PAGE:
When is the derivative of $x^n\mathbf 1_{[0,\infty)}$ continuous/differentiable?

I am having difficulty proving the following: Let $n \in \mathbb N$ and let $f\colon \mathbb R\to \mathbb R$ be defined by $f(x)=x^n$ for $x\ge0$ and $f(x)=0$ for $x<0$. For which values of $n$ is $f'$ continuous at $0$? For which values of $n$ is $f'$ differentiable at $0$? I'm not sure how to solve the problem but I know the definition of a derivative will probably be utilized somehow for the case when $x<0$.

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Can you find f'? – Salech Alhasov Mar 31 '12 at 22:41
for x>=0 f'(x)=n*x^n-1, for x<=0 f'(0)=0. How should I proceed with finding where it is continuous and differentiable at 0? – Quaternary Mar 31 '12 at 22:51
@Quaternary : I suspect you read "differentiable" but wrote "differential". – Michael Hardy Mar 31 '12 at 23:03
Great! Now find $n$ such that $\lim_{+0}f'=\lim_{-0}f'$ – Salech Alhasov Mar 31 '12 at 23:03
Thanks for the hints. I'm currently having difficulty finding such an n. – Quaternary Mar 31 '12 at 23:20

I'll assume that $\Bbb N$ is the set of positive integers.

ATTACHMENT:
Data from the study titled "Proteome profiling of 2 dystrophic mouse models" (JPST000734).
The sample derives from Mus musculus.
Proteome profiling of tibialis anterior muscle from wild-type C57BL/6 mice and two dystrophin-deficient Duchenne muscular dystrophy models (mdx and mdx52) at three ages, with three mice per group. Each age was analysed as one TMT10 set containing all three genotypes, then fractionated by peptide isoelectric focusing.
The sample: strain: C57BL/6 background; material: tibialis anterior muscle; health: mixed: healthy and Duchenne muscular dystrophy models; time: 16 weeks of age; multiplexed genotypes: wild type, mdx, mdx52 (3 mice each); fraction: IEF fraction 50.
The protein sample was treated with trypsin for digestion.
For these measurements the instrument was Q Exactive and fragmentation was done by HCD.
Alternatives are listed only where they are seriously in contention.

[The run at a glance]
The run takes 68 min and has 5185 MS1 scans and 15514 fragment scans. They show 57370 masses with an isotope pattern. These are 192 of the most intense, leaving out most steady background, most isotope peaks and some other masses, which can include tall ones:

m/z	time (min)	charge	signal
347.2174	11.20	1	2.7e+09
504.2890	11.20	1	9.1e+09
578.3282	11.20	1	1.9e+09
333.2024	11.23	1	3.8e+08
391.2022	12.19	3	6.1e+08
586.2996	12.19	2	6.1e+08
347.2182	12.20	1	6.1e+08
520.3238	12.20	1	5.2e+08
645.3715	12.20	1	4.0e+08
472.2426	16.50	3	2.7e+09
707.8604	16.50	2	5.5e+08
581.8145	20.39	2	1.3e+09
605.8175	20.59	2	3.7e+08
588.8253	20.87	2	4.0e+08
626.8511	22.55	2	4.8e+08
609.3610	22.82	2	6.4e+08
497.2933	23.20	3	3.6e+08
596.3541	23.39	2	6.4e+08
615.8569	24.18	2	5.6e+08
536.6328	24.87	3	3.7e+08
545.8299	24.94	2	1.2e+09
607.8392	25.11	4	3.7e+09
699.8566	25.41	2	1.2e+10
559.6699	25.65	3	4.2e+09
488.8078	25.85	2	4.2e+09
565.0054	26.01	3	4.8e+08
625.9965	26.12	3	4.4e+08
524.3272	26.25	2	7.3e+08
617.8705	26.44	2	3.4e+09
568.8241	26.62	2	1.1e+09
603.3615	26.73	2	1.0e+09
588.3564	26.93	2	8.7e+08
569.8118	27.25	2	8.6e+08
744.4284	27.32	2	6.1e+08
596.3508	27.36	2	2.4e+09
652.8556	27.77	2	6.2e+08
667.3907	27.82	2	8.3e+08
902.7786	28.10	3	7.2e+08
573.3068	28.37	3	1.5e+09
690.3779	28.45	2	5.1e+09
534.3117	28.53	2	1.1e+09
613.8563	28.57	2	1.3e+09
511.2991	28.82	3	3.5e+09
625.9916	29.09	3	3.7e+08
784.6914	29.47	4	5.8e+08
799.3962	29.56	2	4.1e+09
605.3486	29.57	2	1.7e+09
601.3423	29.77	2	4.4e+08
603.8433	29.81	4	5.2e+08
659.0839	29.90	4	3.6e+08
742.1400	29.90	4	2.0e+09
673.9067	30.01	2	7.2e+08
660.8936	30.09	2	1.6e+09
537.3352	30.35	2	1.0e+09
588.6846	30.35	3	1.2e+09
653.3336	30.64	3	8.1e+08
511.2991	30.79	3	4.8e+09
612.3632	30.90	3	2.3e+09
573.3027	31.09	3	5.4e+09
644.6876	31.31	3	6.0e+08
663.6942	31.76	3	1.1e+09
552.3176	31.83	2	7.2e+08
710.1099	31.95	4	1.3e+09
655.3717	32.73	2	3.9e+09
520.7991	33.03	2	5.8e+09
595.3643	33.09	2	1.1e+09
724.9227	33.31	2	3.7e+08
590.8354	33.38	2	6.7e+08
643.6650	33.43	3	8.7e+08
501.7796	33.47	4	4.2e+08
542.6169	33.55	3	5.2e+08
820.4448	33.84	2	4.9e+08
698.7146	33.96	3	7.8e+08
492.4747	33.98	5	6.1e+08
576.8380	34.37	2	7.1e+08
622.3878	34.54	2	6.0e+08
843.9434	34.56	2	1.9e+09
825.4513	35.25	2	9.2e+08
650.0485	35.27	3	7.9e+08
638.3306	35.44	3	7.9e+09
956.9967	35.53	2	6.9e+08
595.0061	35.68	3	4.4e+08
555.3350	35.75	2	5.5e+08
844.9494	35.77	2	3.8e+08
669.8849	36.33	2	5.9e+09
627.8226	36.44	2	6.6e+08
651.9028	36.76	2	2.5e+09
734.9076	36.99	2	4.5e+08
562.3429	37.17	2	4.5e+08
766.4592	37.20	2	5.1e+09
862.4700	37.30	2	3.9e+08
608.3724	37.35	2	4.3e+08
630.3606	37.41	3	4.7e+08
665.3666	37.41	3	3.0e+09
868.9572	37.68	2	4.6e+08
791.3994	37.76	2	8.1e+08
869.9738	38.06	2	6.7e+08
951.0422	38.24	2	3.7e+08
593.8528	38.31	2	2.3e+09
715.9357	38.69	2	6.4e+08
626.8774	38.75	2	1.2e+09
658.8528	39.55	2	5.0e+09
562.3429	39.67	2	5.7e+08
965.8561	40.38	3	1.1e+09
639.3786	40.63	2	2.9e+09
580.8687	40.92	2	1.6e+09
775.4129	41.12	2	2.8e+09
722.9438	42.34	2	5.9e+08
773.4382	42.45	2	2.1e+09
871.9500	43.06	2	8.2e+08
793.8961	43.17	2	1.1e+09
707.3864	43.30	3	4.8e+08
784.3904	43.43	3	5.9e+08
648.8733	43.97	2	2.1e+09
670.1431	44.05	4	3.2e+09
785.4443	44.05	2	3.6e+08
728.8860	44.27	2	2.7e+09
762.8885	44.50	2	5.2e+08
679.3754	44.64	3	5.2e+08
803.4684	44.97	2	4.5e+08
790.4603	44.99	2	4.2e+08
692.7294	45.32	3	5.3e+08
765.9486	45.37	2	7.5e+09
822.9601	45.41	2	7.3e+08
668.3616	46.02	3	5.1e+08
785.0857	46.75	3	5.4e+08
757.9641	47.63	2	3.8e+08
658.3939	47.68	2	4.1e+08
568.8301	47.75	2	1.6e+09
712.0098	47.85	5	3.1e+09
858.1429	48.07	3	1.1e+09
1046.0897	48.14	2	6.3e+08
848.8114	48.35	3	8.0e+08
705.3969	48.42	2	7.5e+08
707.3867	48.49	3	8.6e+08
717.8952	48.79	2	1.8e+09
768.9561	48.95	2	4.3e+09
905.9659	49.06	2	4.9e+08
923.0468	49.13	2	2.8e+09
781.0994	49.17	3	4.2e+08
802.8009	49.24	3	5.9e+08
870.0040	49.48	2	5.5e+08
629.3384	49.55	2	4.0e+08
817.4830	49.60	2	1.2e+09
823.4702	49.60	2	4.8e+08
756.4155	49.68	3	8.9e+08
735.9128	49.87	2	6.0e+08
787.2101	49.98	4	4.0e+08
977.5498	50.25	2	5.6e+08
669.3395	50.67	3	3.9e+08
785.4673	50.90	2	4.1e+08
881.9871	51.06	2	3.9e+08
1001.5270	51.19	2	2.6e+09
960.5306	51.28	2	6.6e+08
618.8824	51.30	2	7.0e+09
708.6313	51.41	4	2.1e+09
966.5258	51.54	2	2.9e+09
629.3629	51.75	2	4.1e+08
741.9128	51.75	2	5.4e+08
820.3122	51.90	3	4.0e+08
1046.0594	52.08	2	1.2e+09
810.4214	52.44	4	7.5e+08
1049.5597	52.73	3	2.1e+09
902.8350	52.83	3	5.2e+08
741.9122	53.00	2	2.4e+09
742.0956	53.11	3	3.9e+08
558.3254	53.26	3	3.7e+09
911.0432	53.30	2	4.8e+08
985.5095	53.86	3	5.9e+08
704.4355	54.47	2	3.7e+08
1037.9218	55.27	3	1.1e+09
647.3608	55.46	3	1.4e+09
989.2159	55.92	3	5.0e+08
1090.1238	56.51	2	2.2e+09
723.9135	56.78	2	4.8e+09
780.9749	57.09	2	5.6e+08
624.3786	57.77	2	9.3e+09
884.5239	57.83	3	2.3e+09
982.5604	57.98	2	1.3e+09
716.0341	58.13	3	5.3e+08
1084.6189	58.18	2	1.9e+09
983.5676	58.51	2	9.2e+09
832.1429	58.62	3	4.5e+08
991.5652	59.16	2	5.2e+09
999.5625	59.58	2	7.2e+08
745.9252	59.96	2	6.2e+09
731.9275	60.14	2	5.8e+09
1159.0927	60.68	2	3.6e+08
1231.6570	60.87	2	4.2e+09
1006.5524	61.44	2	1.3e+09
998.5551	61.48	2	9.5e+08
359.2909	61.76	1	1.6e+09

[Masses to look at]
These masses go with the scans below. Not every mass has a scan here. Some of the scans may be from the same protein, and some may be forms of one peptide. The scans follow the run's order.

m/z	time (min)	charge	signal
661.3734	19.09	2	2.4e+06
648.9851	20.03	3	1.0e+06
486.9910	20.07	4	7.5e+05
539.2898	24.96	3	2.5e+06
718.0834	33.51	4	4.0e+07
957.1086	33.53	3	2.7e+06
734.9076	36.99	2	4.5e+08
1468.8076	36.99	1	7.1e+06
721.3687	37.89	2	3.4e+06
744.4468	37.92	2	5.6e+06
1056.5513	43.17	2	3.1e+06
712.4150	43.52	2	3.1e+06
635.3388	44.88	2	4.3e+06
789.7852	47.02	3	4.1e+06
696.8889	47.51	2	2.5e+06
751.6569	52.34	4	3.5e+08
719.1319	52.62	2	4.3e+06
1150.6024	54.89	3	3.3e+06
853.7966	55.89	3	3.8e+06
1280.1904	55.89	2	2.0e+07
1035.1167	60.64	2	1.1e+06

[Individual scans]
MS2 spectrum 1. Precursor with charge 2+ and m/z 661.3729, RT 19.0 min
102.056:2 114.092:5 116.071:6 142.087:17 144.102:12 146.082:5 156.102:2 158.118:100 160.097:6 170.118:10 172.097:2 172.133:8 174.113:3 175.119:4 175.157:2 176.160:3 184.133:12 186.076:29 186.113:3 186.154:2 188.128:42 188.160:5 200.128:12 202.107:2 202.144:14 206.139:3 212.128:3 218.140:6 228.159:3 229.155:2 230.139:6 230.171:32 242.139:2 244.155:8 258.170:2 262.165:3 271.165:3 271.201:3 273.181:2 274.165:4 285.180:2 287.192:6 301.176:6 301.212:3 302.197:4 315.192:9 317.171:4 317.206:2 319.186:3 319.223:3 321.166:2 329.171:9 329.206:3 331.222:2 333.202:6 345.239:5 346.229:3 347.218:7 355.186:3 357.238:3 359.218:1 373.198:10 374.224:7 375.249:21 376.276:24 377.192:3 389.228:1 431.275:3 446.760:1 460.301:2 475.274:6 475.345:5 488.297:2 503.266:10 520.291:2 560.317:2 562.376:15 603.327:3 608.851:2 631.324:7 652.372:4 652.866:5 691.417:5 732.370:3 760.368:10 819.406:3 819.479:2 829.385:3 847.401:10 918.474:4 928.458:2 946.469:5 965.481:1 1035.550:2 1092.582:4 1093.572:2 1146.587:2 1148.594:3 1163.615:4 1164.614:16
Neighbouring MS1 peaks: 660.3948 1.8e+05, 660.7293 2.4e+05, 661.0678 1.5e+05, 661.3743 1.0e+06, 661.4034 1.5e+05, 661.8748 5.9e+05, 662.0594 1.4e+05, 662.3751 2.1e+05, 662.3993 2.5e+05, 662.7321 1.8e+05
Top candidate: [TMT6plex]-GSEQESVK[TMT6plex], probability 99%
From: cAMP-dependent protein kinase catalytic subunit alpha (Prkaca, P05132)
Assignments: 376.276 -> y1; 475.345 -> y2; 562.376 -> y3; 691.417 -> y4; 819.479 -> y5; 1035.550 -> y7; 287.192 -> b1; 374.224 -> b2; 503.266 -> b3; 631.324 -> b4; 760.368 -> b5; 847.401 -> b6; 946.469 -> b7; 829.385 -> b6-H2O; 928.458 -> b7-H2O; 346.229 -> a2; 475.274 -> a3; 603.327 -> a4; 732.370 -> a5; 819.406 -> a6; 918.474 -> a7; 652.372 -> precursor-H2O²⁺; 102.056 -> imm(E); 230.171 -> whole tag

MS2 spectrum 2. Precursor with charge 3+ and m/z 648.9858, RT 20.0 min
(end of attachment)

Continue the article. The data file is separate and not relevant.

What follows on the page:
First, we need to find when $f$ is differentiable at $0$.

Things are nice for $x\ne0$. We have $$f'(x)=0\quad\text{for}\quad x<0$$ and$$f'(x)=nx^{n-1}\quad\text{for}\quad x>0.$$
From this, we see that the derivative of $f$ from the left at $x=0$ is $0$. Thus, in order for $f'(0)$ to be defined, the derivative of $f$ from the right at $x=0$ must be $0$. The derivative from the right at $x=0$ is given by the limit $$\lim\limits_{h\rightarrow 0^+} {h^{n } \over h} = \lim\limits_{h\rightarrow 0^+}\, {h^{n-1 } };$$ which is $0$ if and only if $n\ge 2$. (Note we could have computed $\lim\limits_{x\rightarrow0^+} nx^{n-1}$ here instead.)

So, for $n\ge 2$, $f$ is differentiable everywhere and, in this case: $$f'(x)=\cases{0, &x\le 0\cr nx^{n-1}, &x>0}.$$

One easily verifies that $f'$ is continuous at $x=0$ (in fact everywhere) for $n\ge2$.

Now for the differentiability of $f'$:

We have $$f''(x)=0\quad\text{for}\quad x< 0$$ and $$f''(x)=n(n-1)x^{n-2}\quad\text{for}\quad x>0.$$ As before, $f''$ exists at $x=0$ if and only if $$\lim\limits_{h\rightarrow 0} {nh^{n-1}\over h}=\lim\limits_{h\rightarrow 0} {nh^{n-2} } =0.$$ This occurs if and only if $n\ge 3$.

So $f'$ is differentiable at $x=0$ if and only if $n\ge3$.

Pictorially, not much is going on here. $f$ is differentiable at $0$ (and the derivative is continuous at $x=0$) if and only if the graph of $f$ on the positive $x$-axis is not a straight line with non-zero slope. $f'$ is differentiable at $x=0$ if and only if its graph on the positive $x$-axis is not a straight line with non-zero slope, which happens if and only if the graph of $f$ on the positive $x$-axis is not a parabola.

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